By President Arthur Levine

This article originally appeared in the LA Times September 19, 1999

Published Tuesday, Sep. 18, 2001

Higher Education isn't Prepared for the Global Classroom

Increasingly, educators are meeting with cable operators,
television, publishing, telephone, computer and software executives
and an assortment of entrepreneurs and their funders.

What is going on is the convergence of the information, education and digital ages in a way that will have a profound and growing impact on colleges and universities. Higher education must
seize the moment or risk marginalization.

These visitors to academe generally talk about the same topic: ''distance learning'' and prospects for partnerships between colleges and their organizations. They need the content, reputation and credentialing that higher education offers. In exchange, they bring deep pockets, advanced technology and an entrepreneurial spirit.

Distance learning, study away from traditional campuses, is hardly a new idea. Higher education began its first experiments with correspondence courses in the mid-19th century. Most recently, distance learning used television and computers. What is new is the vast expansion of providers and technologies with capacities to reach previously unimaginable numbers of potential students and offer them customized education independent of the clock, anywhere in the world.

The chances for higher education to better serve a diverse clientele, and the needs of an increasingly knowledge-based economy, have never been greater. But we need to be fully cognizant of four inescapable, dramatic forces driving distance learning and equally mindful of the risks they hold for colleges and universities:

First, an information society puts a premium on intellectual capital. There is increasing pressure to remain at the forefront of know-ledge use and production. This requires education throughout a career and a corresponding rise in the use of continuing education or professional development. Without new technologies, we cannot satisfy this urgent need.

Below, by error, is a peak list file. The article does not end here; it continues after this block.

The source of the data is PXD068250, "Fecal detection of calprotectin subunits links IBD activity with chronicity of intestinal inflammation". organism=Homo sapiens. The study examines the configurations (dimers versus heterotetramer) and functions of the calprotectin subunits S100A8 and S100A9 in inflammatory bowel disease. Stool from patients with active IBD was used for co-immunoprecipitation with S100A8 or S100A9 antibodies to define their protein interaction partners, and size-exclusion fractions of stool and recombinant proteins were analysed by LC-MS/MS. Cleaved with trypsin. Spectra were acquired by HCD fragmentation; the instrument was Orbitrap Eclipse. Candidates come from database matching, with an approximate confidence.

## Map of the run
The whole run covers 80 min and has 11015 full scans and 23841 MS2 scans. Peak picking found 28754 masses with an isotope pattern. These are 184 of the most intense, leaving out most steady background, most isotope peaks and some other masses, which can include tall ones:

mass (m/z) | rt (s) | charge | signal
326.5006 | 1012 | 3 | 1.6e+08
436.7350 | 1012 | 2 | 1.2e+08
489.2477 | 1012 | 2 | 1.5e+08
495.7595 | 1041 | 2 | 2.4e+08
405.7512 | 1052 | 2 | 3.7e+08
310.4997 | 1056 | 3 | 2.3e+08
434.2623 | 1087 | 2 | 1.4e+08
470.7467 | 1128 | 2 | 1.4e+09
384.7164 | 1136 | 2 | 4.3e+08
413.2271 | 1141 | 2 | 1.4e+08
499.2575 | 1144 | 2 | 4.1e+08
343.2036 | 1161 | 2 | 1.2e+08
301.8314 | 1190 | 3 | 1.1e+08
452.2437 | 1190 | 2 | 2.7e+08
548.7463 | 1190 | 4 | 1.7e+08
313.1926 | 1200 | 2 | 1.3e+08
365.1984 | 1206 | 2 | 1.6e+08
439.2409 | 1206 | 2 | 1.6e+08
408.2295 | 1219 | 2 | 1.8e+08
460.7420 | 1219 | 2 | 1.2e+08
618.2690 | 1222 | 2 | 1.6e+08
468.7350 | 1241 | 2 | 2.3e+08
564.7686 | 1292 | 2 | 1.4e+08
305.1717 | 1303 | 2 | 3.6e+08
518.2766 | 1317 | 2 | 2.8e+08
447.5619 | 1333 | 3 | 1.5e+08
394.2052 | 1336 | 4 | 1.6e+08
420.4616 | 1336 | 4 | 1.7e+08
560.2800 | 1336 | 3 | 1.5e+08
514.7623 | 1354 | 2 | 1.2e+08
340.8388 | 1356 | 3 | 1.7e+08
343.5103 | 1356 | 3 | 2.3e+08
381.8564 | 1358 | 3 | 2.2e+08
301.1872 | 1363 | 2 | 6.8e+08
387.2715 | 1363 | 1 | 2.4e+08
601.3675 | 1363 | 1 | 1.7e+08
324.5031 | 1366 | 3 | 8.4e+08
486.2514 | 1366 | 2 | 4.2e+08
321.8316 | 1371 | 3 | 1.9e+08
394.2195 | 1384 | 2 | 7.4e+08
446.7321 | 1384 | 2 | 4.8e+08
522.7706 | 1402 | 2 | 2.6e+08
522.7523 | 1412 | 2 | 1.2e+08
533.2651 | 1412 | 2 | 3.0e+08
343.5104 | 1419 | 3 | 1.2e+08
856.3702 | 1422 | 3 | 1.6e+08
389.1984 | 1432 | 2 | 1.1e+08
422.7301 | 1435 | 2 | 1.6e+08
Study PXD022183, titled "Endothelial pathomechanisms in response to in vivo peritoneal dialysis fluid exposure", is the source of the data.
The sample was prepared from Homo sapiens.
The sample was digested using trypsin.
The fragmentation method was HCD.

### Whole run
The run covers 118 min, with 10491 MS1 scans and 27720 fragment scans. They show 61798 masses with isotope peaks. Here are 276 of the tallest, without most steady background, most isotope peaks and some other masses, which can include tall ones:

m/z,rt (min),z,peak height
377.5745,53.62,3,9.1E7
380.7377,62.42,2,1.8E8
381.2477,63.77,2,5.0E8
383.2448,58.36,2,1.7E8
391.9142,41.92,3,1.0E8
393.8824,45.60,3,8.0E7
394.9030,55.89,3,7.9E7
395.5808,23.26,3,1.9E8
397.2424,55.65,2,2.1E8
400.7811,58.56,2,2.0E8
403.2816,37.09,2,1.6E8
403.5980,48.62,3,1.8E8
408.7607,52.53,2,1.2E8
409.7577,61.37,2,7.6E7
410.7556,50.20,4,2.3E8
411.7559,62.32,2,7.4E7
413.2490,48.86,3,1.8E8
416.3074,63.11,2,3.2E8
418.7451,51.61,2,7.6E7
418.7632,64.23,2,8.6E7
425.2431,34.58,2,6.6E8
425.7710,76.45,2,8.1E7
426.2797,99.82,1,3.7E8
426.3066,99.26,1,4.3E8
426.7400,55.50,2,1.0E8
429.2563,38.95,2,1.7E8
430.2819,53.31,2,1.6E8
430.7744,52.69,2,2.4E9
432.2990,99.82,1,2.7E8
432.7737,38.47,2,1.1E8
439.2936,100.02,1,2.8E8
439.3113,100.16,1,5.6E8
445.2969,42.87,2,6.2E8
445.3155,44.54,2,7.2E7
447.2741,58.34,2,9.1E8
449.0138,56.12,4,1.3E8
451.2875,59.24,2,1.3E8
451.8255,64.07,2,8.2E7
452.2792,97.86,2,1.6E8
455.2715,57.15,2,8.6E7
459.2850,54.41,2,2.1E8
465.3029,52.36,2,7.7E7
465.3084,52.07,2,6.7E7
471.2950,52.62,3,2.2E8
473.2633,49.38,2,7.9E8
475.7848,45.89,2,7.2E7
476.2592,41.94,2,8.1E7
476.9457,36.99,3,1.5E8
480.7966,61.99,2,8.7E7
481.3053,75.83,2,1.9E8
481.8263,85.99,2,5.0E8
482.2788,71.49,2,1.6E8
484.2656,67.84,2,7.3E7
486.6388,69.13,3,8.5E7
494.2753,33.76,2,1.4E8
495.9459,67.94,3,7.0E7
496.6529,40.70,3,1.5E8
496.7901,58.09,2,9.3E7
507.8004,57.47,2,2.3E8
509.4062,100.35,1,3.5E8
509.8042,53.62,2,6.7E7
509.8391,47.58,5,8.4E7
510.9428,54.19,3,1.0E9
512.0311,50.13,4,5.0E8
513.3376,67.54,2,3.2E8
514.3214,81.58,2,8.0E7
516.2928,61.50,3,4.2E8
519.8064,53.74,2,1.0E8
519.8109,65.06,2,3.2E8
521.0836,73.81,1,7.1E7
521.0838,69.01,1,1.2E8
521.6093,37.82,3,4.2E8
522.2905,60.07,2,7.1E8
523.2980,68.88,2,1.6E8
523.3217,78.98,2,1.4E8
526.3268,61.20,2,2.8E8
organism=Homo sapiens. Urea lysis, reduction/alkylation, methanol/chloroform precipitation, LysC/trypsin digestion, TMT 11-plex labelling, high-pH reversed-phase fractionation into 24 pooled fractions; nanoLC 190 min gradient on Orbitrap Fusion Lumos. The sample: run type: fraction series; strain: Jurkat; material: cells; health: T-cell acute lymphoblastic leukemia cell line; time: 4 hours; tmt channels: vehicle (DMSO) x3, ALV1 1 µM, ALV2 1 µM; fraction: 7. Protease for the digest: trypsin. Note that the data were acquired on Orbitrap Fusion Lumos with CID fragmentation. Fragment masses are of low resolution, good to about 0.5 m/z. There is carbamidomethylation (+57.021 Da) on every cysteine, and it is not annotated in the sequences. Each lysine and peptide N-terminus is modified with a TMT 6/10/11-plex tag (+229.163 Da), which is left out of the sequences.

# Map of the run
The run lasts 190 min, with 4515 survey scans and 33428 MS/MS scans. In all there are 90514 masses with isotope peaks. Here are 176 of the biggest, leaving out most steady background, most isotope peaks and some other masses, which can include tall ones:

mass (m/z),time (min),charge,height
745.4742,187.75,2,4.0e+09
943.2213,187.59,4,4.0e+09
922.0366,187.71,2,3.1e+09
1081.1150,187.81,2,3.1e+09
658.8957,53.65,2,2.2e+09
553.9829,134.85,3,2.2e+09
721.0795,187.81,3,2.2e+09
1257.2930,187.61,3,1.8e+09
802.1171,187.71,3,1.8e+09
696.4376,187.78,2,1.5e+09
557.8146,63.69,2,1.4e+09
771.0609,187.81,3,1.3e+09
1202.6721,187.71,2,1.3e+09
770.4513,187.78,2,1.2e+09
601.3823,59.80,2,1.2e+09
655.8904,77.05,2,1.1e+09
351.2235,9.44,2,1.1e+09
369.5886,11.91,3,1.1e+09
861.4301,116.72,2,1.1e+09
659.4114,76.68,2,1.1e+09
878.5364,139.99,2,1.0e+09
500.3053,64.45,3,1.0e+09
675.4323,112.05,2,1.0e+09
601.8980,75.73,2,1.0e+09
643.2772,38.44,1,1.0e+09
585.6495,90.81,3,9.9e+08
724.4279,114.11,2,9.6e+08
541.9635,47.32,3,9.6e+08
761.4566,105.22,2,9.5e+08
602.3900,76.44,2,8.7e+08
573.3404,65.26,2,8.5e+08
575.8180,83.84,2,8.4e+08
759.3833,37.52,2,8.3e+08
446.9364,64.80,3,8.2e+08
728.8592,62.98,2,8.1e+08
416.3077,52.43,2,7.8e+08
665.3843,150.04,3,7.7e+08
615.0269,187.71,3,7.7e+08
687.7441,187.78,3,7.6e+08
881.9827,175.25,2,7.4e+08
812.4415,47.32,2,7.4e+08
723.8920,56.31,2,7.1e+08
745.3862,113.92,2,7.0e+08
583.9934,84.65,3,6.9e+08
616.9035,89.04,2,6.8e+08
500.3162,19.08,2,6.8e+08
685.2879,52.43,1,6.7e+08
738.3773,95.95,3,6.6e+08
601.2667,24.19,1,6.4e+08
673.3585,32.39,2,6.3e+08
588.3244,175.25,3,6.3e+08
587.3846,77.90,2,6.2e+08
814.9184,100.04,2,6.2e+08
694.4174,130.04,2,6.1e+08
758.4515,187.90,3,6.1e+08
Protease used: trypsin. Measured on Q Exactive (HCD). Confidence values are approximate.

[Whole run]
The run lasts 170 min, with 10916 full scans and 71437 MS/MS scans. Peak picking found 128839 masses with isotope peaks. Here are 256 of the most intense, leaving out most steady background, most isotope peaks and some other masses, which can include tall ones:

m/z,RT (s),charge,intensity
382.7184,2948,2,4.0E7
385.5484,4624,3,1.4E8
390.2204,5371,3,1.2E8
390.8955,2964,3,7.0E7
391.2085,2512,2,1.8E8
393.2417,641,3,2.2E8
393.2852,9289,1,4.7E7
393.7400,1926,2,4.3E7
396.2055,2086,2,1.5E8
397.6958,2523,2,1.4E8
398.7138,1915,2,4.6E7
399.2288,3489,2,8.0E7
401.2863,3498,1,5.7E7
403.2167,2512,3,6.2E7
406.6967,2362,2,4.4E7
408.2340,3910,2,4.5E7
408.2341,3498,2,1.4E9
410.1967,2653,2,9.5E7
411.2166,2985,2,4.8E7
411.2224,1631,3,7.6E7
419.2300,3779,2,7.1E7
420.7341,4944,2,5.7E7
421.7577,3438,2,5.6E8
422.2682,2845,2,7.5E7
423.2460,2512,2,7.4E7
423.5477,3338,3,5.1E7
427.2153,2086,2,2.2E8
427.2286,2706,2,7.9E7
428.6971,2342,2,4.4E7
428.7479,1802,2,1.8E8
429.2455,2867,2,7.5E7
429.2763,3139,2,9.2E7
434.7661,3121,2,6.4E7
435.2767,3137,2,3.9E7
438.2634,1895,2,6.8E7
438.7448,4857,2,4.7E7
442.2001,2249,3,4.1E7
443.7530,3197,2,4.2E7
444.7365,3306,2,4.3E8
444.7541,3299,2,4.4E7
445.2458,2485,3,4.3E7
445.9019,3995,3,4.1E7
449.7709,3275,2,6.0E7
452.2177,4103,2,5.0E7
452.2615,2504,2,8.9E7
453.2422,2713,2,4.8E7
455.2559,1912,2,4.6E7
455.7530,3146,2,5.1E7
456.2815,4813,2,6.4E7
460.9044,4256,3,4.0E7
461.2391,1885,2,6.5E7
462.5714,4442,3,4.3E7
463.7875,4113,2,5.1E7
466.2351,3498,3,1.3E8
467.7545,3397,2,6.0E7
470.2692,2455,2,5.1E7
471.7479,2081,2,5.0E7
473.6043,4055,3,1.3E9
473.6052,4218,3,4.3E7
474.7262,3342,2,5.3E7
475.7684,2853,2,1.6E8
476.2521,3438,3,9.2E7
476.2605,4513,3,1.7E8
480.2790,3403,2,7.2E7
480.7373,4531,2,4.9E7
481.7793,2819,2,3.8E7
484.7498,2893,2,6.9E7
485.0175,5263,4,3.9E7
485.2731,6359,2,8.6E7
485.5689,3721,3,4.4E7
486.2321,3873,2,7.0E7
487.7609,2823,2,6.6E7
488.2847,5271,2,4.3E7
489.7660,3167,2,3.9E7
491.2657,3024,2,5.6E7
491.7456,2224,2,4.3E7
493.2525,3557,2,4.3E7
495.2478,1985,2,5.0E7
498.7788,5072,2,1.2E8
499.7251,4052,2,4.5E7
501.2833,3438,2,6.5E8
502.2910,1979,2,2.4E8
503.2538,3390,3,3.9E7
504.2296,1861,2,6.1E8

Second, distance learning is being driven by changing demographics.
The fastest growing group attending American colleges in the 1980s and '90s has been working, part-time female students older than 25. Traditional students aged 18 to 22, attending college full time and living on campus, now make up less than one in five students. The new majority are seeking higher education principally to increase their salaries and advance their careers. They want convenience, service and quality. They are prime candidates for education delivered to their homes or offices.

Which brings us to cost. From 1980 to 1997, the average price of college tuition, room and board rose by more than 300 percent. Today, less than 5 percent of U.S. families can afford the full cost of a private-college education. Furthermore, there is a growing belief that public higher education is taking too big a bite out of state budgets. For these reasons, technology is being embraced as a vehicle for reducing the cost of education.

Finally, the pervasiveness of advanced technology adds momentum to distance learning. It is now possible to provide education directly to the homes of two out of five U.S. families, thanks to personal computers and modems. Millions of other families around the world have access to the Internet.

The business community has been faster to respond to these forces than
colleges and universities. The imperative for higher education is to determine the ground rules by which a partnership with the private sector might best be accomplished. This requires a statement of essential purposes and core values of higher education.

If colleges and universities refuse to re-examine how they carry out their historic missions of research, teaching and service in a world of changing technology, the possibility of losing control over higher learning is as real as today's Internet and tomorrow's wired world. For the sake of meeting the aspirations of a new and expanding body of learners, we cannot let this happen.

By President Arthur Levine

This article originally appeared in the LA Times September 19, 1999